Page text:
The fact that these people do so on a blog, rather than in a normal social setting, indicates that they are also rather thick.

  5. I think that as far as the people asking are concerned, the questions are intended to signal an opportunity for mutual, explicit virtue signalling.

    True.

    The fact that these people do so on a blog, rather than in a normal social setting, indicates that they are also rather thick.

    Ah, I should clarify: they don’t do it on the blog, they do it in a normal social setting. Sometimes when they argue about something I’ve written I say “Leave a comment on the blog to the same effect, see if it stands up to public scrutiny. That’s if you’re confident, of course.” None of them has.

  6. I wonder if there’s a specific mindset to people who are successful doing engineering?

    Possibly. Everything I do I try to do in a very structured, clear, and logical manner. Which can be terribly irritating for some people I’m sure. I’ve found in the past having a logical, engineer’s mindset and being very stubborn does not always go down well in relationships. :-/

  7. So when I am challenged on my opinion my responses are effectively prepared in advance and rehearsed.

    And that’s all we can ask for.

  8. Can I ask, what was the last Big Thing you changed your mind about after doing some research?

    I ask because in my experience most people decide first and rationalize afterwards. Whatever facts don’t fit the preconceived idea are discarded in favor of confirmation bias.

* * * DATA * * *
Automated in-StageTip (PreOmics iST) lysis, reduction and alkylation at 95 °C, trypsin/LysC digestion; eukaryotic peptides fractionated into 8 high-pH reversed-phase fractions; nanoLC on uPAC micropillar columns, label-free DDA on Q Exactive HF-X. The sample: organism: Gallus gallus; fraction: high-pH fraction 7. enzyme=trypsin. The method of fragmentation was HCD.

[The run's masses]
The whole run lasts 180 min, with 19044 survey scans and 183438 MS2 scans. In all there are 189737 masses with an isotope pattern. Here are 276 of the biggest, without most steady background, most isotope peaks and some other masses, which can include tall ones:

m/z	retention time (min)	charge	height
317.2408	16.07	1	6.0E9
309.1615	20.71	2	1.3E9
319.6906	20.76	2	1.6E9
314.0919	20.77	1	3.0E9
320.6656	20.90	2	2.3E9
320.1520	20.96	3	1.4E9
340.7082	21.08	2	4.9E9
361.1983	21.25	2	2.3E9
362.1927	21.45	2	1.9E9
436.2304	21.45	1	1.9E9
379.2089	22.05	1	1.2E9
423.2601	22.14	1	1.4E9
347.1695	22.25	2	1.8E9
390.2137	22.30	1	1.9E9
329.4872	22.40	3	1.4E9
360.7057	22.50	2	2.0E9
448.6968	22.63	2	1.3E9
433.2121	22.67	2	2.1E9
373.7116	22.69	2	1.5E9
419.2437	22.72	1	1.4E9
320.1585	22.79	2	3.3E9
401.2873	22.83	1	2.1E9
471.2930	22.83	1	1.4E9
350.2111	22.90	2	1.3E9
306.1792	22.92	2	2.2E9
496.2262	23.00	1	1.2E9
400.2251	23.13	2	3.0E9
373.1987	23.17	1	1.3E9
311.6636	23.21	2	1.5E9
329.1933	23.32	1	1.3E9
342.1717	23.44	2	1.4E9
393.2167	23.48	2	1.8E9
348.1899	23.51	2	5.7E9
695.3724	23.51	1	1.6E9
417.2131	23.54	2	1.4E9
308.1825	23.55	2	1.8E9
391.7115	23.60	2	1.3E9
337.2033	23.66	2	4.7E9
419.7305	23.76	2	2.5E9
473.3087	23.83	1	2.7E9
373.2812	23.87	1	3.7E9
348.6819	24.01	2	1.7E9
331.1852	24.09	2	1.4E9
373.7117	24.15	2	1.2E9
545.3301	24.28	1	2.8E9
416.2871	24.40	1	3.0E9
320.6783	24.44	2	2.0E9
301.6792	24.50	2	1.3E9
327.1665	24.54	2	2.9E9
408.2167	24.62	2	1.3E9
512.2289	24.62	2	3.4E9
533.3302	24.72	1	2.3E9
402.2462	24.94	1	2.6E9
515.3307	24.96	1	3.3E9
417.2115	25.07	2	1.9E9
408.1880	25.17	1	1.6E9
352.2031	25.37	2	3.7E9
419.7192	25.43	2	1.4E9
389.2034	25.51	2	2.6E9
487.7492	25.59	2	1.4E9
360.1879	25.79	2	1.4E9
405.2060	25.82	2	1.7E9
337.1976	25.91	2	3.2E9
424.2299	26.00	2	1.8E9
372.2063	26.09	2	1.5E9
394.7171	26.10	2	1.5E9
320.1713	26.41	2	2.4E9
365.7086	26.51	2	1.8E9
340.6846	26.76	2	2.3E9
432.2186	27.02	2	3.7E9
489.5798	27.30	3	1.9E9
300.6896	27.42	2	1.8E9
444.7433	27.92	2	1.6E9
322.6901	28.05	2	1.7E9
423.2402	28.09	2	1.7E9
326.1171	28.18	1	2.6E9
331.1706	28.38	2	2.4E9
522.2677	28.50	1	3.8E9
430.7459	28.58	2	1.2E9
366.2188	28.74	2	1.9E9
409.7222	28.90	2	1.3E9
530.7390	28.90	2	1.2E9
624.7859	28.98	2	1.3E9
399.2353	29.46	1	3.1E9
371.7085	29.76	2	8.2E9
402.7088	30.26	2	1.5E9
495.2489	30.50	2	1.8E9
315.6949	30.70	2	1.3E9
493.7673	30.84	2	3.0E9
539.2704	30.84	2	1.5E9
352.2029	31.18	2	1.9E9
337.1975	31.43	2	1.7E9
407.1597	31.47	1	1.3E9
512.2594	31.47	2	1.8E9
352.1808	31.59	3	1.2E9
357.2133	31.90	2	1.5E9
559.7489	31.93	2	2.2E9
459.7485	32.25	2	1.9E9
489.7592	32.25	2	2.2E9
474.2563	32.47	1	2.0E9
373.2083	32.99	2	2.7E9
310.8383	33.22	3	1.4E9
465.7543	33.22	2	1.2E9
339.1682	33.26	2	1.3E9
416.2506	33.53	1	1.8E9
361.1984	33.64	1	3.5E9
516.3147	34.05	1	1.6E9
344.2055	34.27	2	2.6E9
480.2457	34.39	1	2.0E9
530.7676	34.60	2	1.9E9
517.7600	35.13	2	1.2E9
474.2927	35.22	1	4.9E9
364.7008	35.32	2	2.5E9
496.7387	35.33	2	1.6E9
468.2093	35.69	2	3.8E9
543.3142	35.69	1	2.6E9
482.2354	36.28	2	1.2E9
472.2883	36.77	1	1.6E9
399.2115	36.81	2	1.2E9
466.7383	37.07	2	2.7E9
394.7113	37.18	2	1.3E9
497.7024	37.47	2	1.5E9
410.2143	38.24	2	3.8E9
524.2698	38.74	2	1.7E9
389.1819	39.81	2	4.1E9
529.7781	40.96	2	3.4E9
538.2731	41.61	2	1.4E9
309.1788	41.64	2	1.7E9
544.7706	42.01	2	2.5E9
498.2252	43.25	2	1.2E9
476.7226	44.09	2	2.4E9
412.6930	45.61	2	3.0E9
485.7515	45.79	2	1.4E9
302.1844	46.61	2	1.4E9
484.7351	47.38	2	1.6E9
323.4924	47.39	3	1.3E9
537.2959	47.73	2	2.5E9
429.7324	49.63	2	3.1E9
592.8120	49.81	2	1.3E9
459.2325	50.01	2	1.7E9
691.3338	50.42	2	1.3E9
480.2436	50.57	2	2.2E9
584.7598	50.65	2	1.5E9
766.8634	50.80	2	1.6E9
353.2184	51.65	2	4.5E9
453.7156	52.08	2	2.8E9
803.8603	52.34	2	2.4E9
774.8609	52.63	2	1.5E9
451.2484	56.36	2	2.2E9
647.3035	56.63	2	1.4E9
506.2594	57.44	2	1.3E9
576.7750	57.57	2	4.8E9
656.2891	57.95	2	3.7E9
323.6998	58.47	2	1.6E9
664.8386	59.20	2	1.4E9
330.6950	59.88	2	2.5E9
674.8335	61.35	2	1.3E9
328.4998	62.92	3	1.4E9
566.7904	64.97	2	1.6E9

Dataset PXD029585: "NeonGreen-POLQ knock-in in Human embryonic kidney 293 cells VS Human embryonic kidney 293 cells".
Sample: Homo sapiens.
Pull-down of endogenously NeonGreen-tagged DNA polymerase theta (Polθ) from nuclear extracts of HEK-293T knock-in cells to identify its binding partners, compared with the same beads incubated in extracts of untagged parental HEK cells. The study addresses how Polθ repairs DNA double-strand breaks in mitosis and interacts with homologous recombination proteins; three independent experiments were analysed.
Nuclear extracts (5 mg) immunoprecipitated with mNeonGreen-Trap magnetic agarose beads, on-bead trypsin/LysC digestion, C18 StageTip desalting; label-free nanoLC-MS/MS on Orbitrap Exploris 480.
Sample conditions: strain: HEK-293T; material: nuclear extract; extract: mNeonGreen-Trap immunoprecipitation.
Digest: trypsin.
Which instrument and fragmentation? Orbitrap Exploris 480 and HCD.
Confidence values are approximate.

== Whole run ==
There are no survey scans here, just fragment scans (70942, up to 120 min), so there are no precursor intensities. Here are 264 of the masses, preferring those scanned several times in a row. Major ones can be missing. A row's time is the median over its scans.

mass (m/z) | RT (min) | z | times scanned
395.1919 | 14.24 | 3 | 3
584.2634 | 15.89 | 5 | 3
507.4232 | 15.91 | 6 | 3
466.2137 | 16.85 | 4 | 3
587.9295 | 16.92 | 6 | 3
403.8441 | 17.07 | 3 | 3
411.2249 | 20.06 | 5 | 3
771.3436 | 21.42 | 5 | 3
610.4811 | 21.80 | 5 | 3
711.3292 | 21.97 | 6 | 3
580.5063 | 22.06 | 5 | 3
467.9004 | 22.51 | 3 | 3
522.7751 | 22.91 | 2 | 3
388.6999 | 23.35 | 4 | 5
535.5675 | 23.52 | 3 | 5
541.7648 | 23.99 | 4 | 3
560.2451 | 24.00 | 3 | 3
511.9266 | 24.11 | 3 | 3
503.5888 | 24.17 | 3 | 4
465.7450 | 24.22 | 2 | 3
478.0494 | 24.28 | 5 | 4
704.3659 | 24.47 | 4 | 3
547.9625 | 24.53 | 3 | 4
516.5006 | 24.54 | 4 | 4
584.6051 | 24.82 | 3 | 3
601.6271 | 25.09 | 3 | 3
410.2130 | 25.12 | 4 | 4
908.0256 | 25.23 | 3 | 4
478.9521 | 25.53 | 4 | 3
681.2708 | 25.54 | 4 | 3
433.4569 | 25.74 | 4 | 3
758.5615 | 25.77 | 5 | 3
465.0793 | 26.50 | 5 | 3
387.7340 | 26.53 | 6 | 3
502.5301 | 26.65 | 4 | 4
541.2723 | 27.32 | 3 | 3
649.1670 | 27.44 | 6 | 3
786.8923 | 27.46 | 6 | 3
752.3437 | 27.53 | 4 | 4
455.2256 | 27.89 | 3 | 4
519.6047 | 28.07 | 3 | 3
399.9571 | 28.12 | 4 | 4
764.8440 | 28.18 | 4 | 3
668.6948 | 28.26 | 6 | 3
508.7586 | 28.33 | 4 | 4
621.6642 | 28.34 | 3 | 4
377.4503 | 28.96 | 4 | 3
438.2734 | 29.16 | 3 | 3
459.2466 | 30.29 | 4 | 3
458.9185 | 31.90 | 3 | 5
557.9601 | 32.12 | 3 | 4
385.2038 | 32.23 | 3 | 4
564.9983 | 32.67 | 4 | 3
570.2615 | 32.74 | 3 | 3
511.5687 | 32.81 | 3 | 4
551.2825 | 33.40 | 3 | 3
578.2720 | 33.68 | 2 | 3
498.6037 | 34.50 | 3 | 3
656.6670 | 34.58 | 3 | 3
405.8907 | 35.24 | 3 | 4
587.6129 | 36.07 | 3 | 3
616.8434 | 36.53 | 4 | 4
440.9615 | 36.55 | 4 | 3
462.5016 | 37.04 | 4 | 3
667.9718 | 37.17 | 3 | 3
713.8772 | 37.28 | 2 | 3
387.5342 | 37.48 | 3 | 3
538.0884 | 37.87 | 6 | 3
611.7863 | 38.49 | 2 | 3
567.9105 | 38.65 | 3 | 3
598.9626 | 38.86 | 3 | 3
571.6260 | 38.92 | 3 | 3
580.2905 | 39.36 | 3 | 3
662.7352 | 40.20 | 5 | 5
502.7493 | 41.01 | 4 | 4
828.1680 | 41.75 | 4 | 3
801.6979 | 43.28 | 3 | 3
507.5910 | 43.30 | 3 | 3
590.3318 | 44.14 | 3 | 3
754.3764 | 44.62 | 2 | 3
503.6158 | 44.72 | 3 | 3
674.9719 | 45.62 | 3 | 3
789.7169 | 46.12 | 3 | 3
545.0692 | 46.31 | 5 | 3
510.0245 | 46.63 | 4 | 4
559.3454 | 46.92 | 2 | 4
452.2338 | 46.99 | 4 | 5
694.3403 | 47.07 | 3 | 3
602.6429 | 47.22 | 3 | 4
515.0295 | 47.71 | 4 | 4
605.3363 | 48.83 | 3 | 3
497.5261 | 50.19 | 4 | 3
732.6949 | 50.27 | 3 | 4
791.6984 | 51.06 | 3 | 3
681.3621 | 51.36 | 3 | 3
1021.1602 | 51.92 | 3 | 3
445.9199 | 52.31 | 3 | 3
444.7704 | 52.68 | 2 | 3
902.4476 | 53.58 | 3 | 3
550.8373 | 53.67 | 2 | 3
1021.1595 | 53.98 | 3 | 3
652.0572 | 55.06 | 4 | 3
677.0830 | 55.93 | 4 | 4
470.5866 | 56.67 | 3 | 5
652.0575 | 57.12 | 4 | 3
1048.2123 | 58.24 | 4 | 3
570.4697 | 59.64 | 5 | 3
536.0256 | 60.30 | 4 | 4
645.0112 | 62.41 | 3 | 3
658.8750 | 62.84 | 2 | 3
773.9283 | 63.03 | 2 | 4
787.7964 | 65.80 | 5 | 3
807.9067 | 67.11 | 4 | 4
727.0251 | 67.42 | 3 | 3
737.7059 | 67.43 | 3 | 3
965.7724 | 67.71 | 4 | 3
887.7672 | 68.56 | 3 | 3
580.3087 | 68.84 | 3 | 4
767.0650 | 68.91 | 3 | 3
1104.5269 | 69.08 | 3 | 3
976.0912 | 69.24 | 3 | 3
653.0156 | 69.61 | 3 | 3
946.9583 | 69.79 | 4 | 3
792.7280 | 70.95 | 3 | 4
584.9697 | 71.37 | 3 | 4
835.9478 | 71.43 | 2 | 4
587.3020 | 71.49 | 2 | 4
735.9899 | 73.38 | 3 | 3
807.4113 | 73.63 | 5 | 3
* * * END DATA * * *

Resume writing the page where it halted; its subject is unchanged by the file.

9. “I’ve found in the past having a logical, engineer’s mindset and being very stubborn does not always go down well in relationships. :-/”

    There’s nothing wrong with that mindset in a relationship- it’s the opening your mouth to share your logically-arrived at conclusions that causes problems 😉

  10. Can I ask, what was the last Big Thing you changed your mind about after doing some research?

    That’s an excellent question, and I cannot be sure off-hand. I have certainly changed my mind on major issues having seen persuasive arguments, but these all occurred when I was much younger. But there is every chance I am doing what you describe, i.e. making my mind up first and rationalising later: that is pretty much what I do on my blog, state my argument as best I can and see if it stands up to public scrutiny (or at least, to those who can be bothered commenting).

    If I think of something I’ll put a post up.

  11. I’ll tell you what I’ve changed my mind on. I’ve become much more of a pacifist. Not literally, but in the sense that realising that most wars recently have borne no discernible relation to a vital national interest and therefore shouldn’t have been started.

    There was a case for the first Gulf War, though not perhaps a conclusive one. There was no case for attacking Serbia, nor for Clinton’s cruise missile attacks on various Moslem countries, nor for the Iraq Attack. There was no case for the war of occupation in Afghanistan (though there was a case for a punitive expedition). There was no case for the attack on Libya or the current attack on Syria.